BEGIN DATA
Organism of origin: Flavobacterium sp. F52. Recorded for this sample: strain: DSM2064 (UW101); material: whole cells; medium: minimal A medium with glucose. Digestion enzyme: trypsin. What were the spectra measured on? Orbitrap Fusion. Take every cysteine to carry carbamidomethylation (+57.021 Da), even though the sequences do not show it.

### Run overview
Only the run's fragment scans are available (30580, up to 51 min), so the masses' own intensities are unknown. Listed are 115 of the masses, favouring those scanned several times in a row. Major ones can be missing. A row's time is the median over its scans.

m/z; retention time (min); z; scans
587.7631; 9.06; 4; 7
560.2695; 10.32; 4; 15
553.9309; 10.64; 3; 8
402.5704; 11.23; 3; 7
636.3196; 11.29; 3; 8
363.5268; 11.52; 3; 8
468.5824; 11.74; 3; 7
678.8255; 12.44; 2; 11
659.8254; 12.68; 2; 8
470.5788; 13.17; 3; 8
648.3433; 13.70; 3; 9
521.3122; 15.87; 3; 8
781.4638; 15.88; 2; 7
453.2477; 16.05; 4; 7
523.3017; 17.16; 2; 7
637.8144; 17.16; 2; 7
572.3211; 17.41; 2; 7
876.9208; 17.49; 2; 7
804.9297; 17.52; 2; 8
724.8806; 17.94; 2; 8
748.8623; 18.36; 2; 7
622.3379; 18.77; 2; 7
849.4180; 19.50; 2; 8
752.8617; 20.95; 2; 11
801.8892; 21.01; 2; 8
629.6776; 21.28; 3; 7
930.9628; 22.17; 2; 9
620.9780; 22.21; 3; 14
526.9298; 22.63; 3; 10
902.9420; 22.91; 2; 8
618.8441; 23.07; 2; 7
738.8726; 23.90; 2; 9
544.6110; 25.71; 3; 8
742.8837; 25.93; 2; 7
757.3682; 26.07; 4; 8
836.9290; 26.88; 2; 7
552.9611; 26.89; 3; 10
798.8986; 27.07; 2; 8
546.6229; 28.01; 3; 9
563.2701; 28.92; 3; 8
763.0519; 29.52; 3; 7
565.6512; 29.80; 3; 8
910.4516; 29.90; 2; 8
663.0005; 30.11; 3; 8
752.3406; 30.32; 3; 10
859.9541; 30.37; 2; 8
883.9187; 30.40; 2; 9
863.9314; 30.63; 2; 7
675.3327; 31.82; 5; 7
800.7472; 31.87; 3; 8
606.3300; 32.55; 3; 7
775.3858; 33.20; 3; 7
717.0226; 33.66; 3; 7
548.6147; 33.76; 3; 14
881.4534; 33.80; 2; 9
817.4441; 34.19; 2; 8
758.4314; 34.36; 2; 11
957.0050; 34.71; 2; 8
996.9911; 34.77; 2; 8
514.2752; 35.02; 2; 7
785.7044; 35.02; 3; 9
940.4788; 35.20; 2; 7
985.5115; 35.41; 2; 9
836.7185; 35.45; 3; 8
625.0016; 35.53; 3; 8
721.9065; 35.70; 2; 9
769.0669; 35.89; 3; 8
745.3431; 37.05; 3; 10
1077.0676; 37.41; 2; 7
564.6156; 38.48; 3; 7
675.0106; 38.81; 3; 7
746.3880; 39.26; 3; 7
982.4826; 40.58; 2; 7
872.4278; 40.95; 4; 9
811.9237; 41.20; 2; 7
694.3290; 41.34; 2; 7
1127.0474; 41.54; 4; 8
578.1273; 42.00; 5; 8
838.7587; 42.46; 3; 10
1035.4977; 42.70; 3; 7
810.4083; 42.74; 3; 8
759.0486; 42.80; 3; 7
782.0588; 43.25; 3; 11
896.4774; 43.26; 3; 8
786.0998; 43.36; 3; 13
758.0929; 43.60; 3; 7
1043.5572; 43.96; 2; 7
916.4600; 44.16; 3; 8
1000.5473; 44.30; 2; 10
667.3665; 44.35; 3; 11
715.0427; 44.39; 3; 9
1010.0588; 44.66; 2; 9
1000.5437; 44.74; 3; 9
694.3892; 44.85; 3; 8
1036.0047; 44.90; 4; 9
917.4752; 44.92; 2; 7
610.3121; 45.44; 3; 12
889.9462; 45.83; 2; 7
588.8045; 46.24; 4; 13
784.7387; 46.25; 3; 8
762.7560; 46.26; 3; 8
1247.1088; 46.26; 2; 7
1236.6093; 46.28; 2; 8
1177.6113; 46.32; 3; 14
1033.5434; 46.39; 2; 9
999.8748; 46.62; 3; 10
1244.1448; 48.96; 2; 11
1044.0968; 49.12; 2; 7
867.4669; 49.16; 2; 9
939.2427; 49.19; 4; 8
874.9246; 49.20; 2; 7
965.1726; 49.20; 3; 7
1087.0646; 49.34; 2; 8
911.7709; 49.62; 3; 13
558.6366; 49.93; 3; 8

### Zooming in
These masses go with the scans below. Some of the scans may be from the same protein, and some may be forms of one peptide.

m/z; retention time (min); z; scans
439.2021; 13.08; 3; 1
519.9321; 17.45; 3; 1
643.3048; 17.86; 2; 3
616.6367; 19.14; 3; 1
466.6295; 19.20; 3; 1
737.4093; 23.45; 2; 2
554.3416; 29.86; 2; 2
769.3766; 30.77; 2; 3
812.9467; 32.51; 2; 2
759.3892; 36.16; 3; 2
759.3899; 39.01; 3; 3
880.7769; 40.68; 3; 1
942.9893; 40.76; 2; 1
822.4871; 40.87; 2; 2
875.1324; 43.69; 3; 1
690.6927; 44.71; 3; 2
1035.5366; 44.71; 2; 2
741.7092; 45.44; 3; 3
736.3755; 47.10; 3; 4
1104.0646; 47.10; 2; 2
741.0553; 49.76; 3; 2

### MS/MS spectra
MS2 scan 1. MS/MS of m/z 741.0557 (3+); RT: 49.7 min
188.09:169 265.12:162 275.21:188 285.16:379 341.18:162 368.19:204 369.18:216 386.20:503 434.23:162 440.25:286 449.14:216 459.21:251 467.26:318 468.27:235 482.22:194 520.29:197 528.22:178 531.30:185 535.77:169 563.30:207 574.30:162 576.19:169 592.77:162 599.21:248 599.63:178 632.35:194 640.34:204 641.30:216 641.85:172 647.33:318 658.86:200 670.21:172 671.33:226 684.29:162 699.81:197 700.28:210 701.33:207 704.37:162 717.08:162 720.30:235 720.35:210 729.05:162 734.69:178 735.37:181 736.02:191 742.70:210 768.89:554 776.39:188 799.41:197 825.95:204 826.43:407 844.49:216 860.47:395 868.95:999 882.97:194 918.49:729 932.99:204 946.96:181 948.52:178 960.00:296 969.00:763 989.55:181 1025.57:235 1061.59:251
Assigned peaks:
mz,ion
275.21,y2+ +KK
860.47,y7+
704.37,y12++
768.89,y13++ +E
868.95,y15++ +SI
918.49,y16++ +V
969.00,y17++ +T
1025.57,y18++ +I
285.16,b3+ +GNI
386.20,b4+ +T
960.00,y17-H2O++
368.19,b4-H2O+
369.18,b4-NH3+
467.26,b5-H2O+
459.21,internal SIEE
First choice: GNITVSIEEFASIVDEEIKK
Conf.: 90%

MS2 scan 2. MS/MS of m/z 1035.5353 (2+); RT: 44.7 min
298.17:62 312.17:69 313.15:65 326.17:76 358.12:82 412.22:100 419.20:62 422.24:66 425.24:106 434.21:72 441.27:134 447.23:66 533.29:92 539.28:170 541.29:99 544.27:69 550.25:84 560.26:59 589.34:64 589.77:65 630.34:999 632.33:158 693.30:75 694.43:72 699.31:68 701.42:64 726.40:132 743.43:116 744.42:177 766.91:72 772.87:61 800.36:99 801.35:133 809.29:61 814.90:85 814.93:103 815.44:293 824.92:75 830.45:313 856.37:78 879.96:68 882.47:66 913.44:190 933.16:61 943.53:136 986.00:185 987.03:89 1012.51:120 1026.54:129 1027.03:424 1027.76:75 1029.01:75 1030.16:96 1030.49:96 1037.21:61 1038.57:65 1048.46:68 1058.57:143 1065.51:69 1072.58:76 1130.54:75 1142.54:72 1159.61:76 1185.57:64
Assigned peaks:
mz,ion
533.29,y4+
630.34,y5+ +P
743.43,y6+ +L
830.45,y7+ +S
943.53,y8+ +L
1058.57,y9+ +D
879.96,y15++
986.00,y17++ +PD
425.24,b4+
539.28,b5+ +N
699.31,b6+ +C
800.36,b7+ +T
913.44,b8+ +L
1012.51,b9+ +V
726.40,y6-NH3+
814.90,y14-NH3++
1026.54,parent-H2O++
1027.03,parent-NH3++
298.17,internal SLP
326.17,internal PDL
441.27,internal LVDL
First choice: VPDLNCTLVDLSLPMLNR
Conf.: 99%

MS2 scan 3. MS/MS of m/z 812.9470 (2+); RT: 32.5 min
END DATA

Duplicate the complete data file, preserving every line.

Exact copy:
Organism of origin: Flavobacterium sp. F52. Recorded for this sample: strain: DSM2064 (UW101); material: whole cells; medium: minimal A medium with glucose. Digestion enzyme: trypsin. What were the spectra measured on? Orbitrap Fusion. Take every cysteine to carry carbamidomethylation (+57.021 Da), even though the sequences do not show it.

### Run overview
Only the run's fragment scans are available (30580, up to 51 min), so the masses' own intensities are unknown. Listed are 115 of the masses, favouring those scanned several times in a row. Major ones can be missing. A row's time is the median over its scans.

m/z; retention time (min); z; scans
587.7631; 9.06; 4; 7
560.2695; 10.32; 4; 15
553.9309; 10.64; 3; 8
402.5704; 11.23; 3; 7
636.3196; 11.29; 3; 8
363.5268; 11.52; 3; 8
468.5824; 11.74; 3; 7
678.8255; 12.44; 2; 11
659.8254; 12.68; 2; 8
470.5788; 13.17; 3; 8
648.3433; 13.70; 3; 9
521.3122; 15.87; 3; 8
781.4638; 15.88; 2; 7
453.2477; 16.05; 4; 7
523.3017; 17.16; 2; 7
637.8144; 17.16; 2; 7
572.3211; 17.41; 2; 7
876.9208; 17.49; 2; 7
804.9297; 17.52; 2; 8
724.8806; 17.94; 2; 8
748.8623; 18.36; 2; 7
622.3379; 18.77; 2; 7
849.4180; 19.50; 2; 8
752.8617; 20.95; 2; 11
801.8892; 21.01; 2; 8
629.6776; 21.28; 3; 7
930.9628; 22.17; 2; 9
620.9780; 22.21; 3; 14
526.9298; 22.63; 3; 10
902.9420; 22.91; 2; 8
618.8441; 23.07; 2; 7
738.8726; 23.90; 2; 9
544.6110; 25.71; 3; 8
742.8837; 25.93; 2; 7
757.3682; 26.07; 4; 8
836.9290; 26.88; 2; 7
552.9611; 26.89; 3; 10
798.8986; 27.07; 2; 8
546.6229; 28.01; 3; 9
563.2701; 28.92; 3; 8
763.0519; 29.52; 3; 7
565.6512; 29.80; 3; 8
910.4516; 29.90; 2; 8
663.0005; 30.11; 3; 8
752.3406; 30.32; 3; 10
859.9541; 30.37; 2; 8
883.9187; 30.40; 2; 9
863.9314; 30.63; 2; 7
675.3327; 31.82; 5; 7
800.7472; 31.87; 3; 8
606.3300; 32.55; 3; 7
775.3858; 33.20; 3; 7
717.0226; 33.66; 3; 7
548.6147; 33.76; 3; 14
881.4534; 33.80; 2; 9
817.4441; 34.19; 2; 8
758.4314; 34.36; 2; 11
957.0050; 34.71; 2; 8
996.9911; 34.77; 2; 8
514.2752; 35.02; 2; 7
785.7044; 35.02; 3; 9
940.4788; 35.20; 2; 7
985.5115; 35.41; 2; 9
836.7185; 35.45; 3; 8
625.0016; 35.53; 3; 8
721.9065; 35.70; 2; 9
769.0669; 35.89; 3; 8
745.3431; 37.05; 3; 10
1077.0676; 37.41; 2; 7
564.6156; 38.48; 3; 7
675.0106; 38.81; 3; 7
746.3880; 39.26; 3; 7
982.4826; 40.58; 2; 7
872.4278; 40.95; 4; 9
811.9237; 41.20; 2; 7
694.3290; 41.34; 2; 7
1127.0474; 41.54; 4; 8
578.1273; 42.00; 5; 8
838.7587; 42.46; 3; 10
1035.4977; 42.70; 3; 7
810.4083; 42.74; 3; 8
759.0486; 42.80; 3; 7
782.0588; 43.25; 3; 11
896.4774; 43.26; 3; 8
786.0998; 43.36; 3; 13
758.0929; 43.60; 3; 7
1043.5572; 43.96; 2; 7
916.4600; 44.16; 3; 8
1000.5473; 44.30; 2; 10
667.3665; 44.35; 3; 11
715.0427; 44.39; 3; 9
1010.0588; 44.66; 2; 9
1000.5437; 44.74; 3; 9
694.3892; 44.85; 3; 8
1036.0047; 44.90; 4; 9
917.4752; 44.92; 2; 7
610.3121; 45.44; 3; 12
889.9462; 45.83; 2; 7
588.8045; 46.24; 4; 13
784.7387; 46.25; 3; 8
762.7560; 46.26; 3; 8
1247.1088; 46.26; 2; 7
1236.6093; 46.28; 2; 8
1177.6113; 46.32; 3; 14
1033.5434; 46.39; 2; 9
999.8748; 46.62; 3; 10
1244.1448; 48.96; 2; 11
1044.0968; 49.12; 2; 7
867.4669; 49.16; 2; 9
939.2427; 49.19; 4; 8
874.9246; 49.20; 2; 7
965.1726; 49.20; 3; 7
1087.0646; 49.34; 2; 8
911.7709; 49.62; 3; 13
558.6366; 49.93; 3; 8

### Zooming in
These masses go with the scans below. Some of the scans may be from the same protein, and some may be forms of one peptide.

m/z; retention time (min); z; scans
439.2021; 13.08; 3; 1
519.9321; 17.45; 3; 1
643.3048; 17.86; 2; 3
616.6367; 19.14; 3; 1
466.6295; 19.20; 3; 1
737.4093; 23.45; 2; 2
554.3416; 29.86; 2; 2
769.3766; 30.77; 2; 3
812.9467; 32.51; 2; 2
759.3892; 36.16; 3; 2
759.3899; 39.01; 3; 3
880.7769; 40.68; 3; 1
942.9893; 40.76; 2; 1
822.4871; 40.87; 2; 2
875.1324; 43.69; 3; 1
690.6927; 44.71; 3; 2
1035.5366; 44.71; 2; 2
741.7092; 45.44; 3; 3
736.3755; 47.10; 3; 4
1104.0646; 47.10; 2; 2
741.0553; 49.76; 3; 2

### MS/MS spectra
MS2 scan 1. MS/MS of m/z 741.0557 (3+); RT: 49.7 min
188.09:169 265.12:162 275.21:188 285.16:379 341.18:162 368.19:204 369.18:216 386.20:503 434.23:162 440.25:286 449.14:216 459.21:251 467.26:318 468.27:235 482.22:194 520.29:197 528.22:178 531.30:185 535.77:169 563.30:207 574.30:162 576.19:169 592.77:162 599.21:248 599.63:178 632.35:194 640.34:204 641.30:216 641.85:172 647.33:318 658.86:200 670.21:172 671.33:226 684.29:162 699.81:197 700.28:210 701.33:207 704.37:162 717.08:162 720.30:235 720.35:210 729.05:162 734.69:178 735.37:181 736.02:191 742.70:210 768.89:554 776.39:188 799.41:197 825.95:204 826.43:407 844.49:216 860.47:395 868.95:999 882.97:194 918.49:729 932.99:204 946.96:181 948.52:178 960.00:296 969.00:763 989.55:181 1025.57:235 1061.59:251
Assigned peaks:
mz,ion
275.21,y2+ +KK
860.47,y7+
704.37,y12++
768.89,y13++ +E
868.95,y15++ +SI
918.49,y16++ +V
969.00,y17++ +T
1025.57,y18++ +I
285.16,b3+ +GNI
386.20,b4+ +T
960.00,y17-H2O++
368.19,b4-H2O+
369.18,b4-NH3+
467.26,b5-H2O+
459.21,internal SIEE
First choice: GNITVSIEEFASIVDEEIKK
Conf.: 90%

MS2 scan 2. MS/MS of m/z 1035.5353 (2+); RT: 44.7 min
298.17:62 312.17:69 313.15:65 326.17:76 358.12:82 412.22:100 419.20:62 422.24:66 425.24:106 434.21:72 441.27:134 447.23:66 533.29:92 539.28:170 541.29:99 544.27:69 550.25:84 560.26:59 589.34:64 589.77:65 630.34:999 632.33:158 693.30:75 694.43:72 699.31:68 701.42:64 726.40:132 743.43:116 744.42:177 766.91:72 772.87:61 800.36:99 801.35:133 809.29:61 814.90:85 814.93:103 815.44:293 824.92:75 830.45:313 856.37:78 879.96:68 882.47:66 913.44:190 933.16:61 943.53:136 986.00:185 987.03:89 1012.51:120 1026.54:129 1027.03:424 1027.76:75 1029.01:75 1030.16:96 1030.49:96 1037.21:61 1038.57:65 1048.46:68 1058.57:143 1065.51:69 1072.58:76 1130.54:75 1142.54:72 1159.61:76 1185.57:64
Assigned peaks:
mz,ion
533.29,y4+
630.34,y5+ +P
743.43,y6+ +L
830.45,y7+ +S
943.53,y8+ +L
1058.57,y9+ +D
879.96,y15++
986.00,y17++ +PD
425.24,b4+
539.28,b5+ +N
699.31,b6+ +C
800.36,b7+ +T
913.44,b8+ +L
1012.51,b9+ +V
726.40,y6-NH3+
814.90,y14-NH3++
1026.54,parent-H2O++
1027.03,parent-NH3++
298.17,internal SLP
326.17,internal PDL
441.27,internal LVDL
First choice: VPDLNCTLVDLSLPMLNR
Conf.: 99%

MS2 scan 3. MS/MS of m/z 812.9470 (2+); RT: 32.5 min